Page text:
Monday, June 18, 2012

Johnson's Life of London: The People Who Made the City that Made the World



Why I read it: Self-professed Anglophile.

Summary: The story of the city seen through the accmplishments of 18 of her most well-known historical residents, from Boudica to Keith Richards.

My Thoughts: The Olympics are coming. I wonder how much that had to do with the timing of this book's release.

But, and I say this as the biggest of all possible buts, that wouldn't matter to me one way or the other. I studied British history in college. I didn't have a concentration for my bachelor's degree in history, but if I had, it might have been just that subject. I've been a self-professed Anglophile for more than 20 years, more, if we count my teenage Monty Python memorization years.

The concept is a fun one. Take a city over time, figure out what it's contributed to the world, and who made the contributions. But then, step back. Look at the city. Has London really been London for 2000 years? Or is today's city in any way at all related to the one of Alfred the Great and William the Conqueror? In some ways, obviously yes; physically, geographically, yes. The strange thing is that just like a human being, like an osprey, like a northern right whale, it changes over time; some would like to say "matures," but that is not always the case. Is the London that built a huge ferris wheel on the Thames amidst some of the most historical buildings on the planet the same one that Samuel Johnson or John Wilkes envisioned it would be?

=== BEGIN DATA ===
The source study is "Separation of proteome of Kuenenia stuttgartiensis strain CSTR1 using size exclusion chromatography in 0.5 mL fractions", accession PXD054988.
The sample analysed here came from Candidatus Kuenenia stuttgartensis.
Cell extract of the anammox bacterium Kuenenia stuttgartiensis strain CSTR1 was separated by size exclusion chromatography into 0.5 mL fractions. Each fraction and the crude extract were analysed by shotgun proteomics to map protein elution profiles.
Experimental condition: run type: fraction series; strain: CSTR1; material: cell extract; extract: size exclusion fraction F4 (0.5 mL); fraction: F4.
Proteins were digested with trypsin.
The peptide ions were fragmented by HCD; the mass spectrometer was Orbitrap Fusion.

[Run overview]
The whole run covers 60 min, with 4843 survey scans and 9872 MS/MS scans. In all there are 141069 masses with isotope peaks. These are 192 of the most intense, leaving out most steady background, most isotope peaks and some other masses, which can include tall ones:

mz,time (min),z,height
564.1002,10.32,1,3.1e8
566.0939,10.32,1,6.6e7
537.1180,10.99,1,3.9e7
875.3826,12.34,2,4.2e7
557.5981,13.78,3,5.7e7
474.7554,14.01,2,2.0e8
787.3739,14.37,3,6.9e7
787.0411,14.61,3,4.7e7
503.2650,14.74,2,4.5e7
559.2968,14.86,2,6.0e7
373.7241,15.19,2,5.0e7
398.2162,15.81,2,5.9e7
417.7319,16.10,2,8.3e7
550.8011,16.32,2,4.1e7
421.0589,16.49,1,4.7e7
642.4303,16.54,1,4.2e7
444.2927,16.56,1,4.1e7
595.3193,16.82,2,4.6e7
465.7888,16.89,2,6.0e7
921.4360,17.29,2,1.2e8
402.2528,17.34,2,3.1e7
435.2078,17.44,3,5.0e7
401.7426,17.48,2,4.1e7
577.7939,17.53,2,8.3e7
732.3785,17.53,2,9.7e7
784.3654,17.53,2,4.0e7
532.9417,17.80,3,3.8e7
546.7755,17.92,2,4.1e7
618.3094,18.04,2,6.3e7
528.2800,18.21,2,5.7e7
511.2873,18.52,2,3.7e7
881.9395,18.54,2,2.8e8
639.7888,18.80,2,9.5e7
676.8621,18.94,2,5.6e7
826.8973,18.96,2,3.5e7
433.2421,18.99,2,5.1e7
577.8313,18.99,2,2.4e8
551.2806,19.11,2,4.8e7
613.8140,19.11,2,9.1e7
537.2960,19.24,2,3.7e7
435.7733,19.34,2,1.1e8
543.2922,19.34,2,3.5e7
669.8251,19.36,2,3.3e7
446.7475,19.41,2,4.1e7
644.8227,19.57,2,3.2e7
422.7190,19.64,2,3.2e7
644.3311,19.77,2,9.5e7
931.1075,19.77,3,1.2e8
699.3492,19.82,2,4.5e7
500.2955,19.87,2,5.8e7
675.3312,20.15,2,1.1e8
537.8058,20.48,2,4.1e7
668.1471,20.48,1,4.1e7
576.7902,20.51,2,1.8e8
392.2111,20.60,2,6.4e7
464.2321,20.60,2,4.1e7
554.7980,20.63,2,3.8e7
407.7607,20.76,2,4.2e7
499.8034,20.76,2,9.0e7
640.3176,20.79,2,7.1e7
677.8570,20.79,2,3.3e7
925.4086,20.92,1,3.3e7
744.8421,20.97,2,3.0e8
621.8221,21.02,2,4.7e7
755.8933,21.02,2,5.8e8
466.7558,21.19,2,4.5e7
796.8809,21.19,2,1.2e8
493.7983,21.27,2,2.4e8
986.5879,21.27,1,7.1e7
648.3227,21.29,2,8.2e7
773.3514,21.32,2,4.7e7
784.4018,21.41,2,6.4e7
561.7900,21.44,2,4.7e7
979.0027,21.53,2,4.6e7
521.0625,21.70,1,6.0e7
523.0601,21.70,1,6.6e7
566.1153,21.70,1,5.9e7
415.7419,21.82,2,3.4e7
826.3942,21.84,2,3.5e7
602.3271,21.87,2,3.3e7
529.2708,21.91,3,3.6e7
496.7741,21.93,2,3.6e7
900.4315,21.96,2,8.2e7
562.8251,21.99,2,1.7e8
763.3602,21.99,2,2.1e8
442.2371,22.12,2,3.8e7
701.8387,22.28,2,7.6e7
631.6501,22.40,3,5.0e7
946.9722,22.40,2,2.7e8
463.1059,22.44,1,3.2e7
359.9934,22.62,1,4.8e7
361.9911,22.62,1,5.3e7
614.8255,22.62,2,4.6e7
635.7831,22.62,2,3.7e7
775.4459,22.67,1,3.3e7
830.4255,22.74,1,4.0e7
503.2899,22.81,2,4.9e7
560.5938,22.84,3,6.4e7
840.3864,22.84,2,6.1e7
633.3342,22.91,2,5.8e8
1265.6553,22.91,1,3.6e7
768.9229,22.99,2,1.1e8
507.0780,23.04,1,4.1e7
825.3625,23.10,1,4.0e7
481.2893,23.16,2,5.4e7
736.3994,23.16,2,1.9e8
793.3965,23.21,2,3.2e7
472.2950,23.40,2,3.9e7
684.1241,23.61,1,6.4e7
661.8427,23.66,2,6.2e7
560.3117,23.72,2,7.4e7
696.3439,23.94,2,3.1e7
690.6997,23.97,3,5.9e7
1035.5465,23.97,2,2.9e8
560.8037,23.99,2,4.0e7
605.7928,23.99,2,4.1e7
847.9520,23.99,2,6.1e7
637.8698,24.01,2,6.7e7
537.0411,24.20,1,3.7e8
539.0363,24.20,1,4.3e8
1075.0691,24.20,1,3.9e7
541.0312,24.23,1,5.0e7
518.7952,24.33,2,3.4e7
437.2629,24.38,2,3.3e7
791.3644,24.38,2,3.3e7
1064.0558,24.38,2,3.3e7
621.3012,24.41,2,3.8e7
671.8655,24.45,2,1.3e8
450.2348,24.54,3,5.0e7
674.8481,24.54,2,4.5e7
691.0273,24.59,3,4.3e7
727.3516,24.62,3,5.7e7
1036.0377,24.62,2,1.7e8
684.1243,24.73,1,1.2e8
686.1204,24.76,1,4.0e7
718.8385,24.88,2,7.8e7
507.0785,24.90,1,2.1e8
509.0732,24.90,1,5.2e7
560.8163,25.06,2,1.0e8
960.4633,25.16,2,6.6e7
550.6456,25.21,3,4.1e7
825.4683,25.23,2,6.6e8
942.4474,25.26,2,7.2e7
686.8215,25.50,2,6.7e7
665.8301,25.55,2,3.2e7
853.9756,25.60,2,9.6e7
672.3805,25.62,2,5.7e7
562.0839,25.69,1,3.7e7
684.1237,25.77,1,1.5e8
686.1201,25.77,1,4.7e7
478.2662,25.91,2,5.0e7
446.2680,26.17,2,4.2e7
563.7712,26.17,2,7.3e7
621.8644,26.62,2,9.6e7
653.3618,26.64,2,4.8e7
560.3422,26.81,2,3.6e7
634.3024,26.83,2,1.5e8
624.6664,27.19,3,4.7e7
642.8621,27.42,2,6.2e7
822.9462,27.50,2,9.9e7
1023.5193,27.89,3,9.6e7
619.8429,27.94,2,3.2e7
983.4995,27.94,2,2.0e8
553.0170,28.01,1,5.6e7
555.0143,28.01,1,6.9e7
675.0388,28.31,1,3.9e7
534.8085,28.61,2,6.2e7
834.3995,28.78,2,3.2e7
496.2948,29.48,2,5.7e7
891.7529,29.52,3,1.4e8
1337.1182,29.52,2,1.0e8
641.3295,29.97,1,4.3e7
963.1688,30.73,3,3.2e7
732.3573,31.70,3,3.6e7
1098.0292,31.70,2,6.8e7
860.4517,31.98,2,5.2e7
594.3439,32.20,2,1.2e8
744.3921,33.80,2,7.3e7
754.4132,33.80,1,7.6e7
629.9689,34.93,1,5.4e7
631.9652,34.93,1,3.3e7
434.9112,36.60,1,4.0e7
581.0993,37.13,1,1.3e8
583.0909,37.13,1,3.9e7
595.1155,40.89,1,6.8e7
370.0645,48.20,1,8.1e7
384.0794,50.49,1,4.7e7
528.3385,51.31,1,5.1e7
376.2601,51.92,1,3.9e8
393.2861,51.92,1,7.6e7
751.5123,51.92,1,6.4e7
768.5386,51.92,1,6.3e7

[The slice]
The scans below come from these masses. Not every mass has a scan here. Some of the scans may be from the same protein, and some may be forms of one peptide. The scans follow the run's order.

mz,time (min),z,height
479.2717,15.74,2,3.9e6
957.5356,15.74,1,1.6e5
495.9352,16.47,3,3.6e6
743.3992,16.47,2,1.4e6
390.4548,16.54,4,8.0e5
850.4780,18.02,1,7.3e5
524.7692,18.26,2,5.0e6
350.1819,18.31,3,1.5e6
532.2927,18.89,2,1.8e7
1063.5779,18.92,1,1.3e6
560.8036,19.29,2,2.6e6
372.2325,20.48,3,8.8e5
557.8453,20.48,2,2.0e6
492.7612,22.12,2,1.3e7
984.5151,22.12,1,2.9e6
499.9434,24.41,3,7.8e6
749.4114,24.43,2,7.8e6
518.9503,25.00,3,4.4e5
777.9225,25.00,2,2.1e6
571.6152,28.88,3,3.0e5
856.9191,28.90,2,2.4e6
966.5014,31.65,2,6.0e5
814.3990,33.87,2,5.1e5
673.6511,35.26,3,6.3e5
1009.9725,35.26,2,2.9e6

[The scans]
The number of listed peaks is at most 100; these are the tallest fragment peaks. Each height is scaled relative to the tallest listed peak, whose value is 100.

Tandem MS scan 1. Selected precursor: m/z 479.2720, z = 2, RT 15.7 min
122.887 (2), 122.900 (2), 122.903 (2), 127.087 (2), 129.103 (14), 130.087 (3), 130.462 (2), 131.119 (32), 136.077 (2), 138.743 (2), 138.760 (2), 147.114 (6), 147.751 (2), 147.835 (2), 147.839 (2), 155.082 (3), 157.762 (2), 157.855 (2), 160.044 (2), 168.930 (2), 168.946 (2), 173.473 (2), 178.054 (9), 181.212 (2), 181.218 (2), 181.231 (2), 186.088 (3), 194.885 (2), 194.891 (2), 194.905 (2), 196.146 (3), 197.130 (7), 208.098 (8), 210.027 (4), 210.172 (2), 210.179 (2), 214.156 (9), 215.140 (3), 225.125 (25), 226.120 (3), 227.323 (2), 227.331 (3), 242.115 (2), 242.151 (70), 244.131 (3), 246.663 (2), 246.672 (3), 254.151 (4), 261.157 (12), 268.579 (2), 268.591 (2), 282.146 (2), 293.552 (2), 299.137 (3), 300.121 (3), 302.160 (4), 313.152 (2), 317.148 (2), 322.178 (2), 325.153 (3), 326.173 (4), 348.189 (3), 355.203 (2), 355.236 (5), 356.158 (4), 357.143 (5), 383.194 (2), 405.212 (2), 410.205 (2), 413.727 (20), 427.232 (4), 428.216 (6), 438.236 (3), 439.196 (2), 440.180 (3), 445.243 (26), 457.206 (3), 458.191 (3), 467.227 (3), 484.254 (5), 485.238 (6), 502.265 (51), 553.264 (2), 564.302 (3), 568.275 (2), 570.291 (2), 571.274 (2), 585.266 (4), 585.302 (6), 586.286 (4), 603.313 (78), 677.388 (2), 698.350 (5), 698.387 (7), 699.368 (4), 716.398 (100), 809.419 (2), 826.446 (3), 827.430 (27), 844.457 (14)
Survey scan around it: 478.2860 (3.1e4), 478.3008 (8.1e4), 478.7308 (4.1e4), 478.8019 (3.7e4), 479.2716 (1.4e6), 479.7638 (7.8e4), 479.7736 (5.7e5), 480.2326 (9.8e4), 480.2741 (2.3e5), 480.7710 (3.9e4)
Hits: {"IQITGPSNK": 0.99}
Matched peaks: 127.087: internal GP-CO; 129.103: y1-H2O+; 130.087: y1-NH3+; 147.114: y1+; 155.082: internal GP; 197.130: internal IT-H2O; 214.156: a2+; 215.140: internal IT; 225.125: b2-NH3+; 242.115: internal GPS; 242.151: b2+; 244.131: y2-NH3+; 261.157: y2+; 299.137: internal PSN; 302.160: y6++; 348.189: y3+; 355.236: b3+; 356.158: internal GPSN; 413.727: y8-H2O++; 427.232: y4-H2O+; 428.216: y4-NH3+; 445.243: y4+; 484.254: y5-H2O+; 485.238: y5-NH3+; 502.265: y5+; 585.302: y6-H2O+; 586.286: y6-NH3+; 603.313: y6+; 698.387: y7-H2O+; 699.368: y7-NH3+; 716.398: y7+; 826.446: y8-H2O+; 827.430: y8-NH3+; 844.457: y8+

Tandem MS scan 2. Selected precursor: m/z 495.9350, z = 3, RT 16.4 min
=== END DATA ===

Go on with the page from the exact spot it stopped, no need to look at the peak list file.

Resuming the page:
I think it hits me most strongly when I consider fashion. Bill Bryson said it best in At Home. He pointed to the Elizabethen age, when people were walking around with tight-fitting clothes dyed as dark as possible (to show wealth), with pale skin and large ruffs around their necks. "We must have looked a fright" are the words he used. How did London get to that point? How did London escape that point? Somehow the city rolled on and on and thankfully Beau Brummel came along to straighten them all out.

Johnson, the Mayor of London, picks some obvious choices - Chaucer, Shakespeare, Churchill, etc. You can't write a book about London without them, and they do fit perfectly into this scheme. But then there are others, like W.T. Stead, who will make any American sound like an owl. "Who? Who?" But they are just as important to London's exportation as the others.

What gets me most about reading this book, though, is the comfort the British have in their own skins. If any American mayor of a major city used the words "pubic hair" in public, it would be the end of his or her career. But Johnson does - in perfectly proper historical context, I will say - and throws out other opinions and phrases that would make the ridiculously puritan average American politician cringe. The notion of the freedom of the British spirit is part of the dichotomy of the Brit, the split personality. Which is it? The zaniness of cross-dressing comedian Eddie Izzard, or the stiffness of the Queen mother? Is the average Londonder closer to Michael Palin doing the fish-slapping dance, or the hapless politicians and BBC executives Monty Python mocked?

Either way, I love it. England will alwys have one thing over the United States. The U.S. can claim "greatest country in the world" as much as it wants, but it will never, ever have the richness of culture that the great European and Asian centers do. This book is a perfect example. Be sure to pick it up after leaving the 100 meter dash for people with no sense of direction and on your way to the 400 meters for non-swimmers, as it would be sacrilege for London to hold an Olympics without adding the Silly Olympiad events to the schedule.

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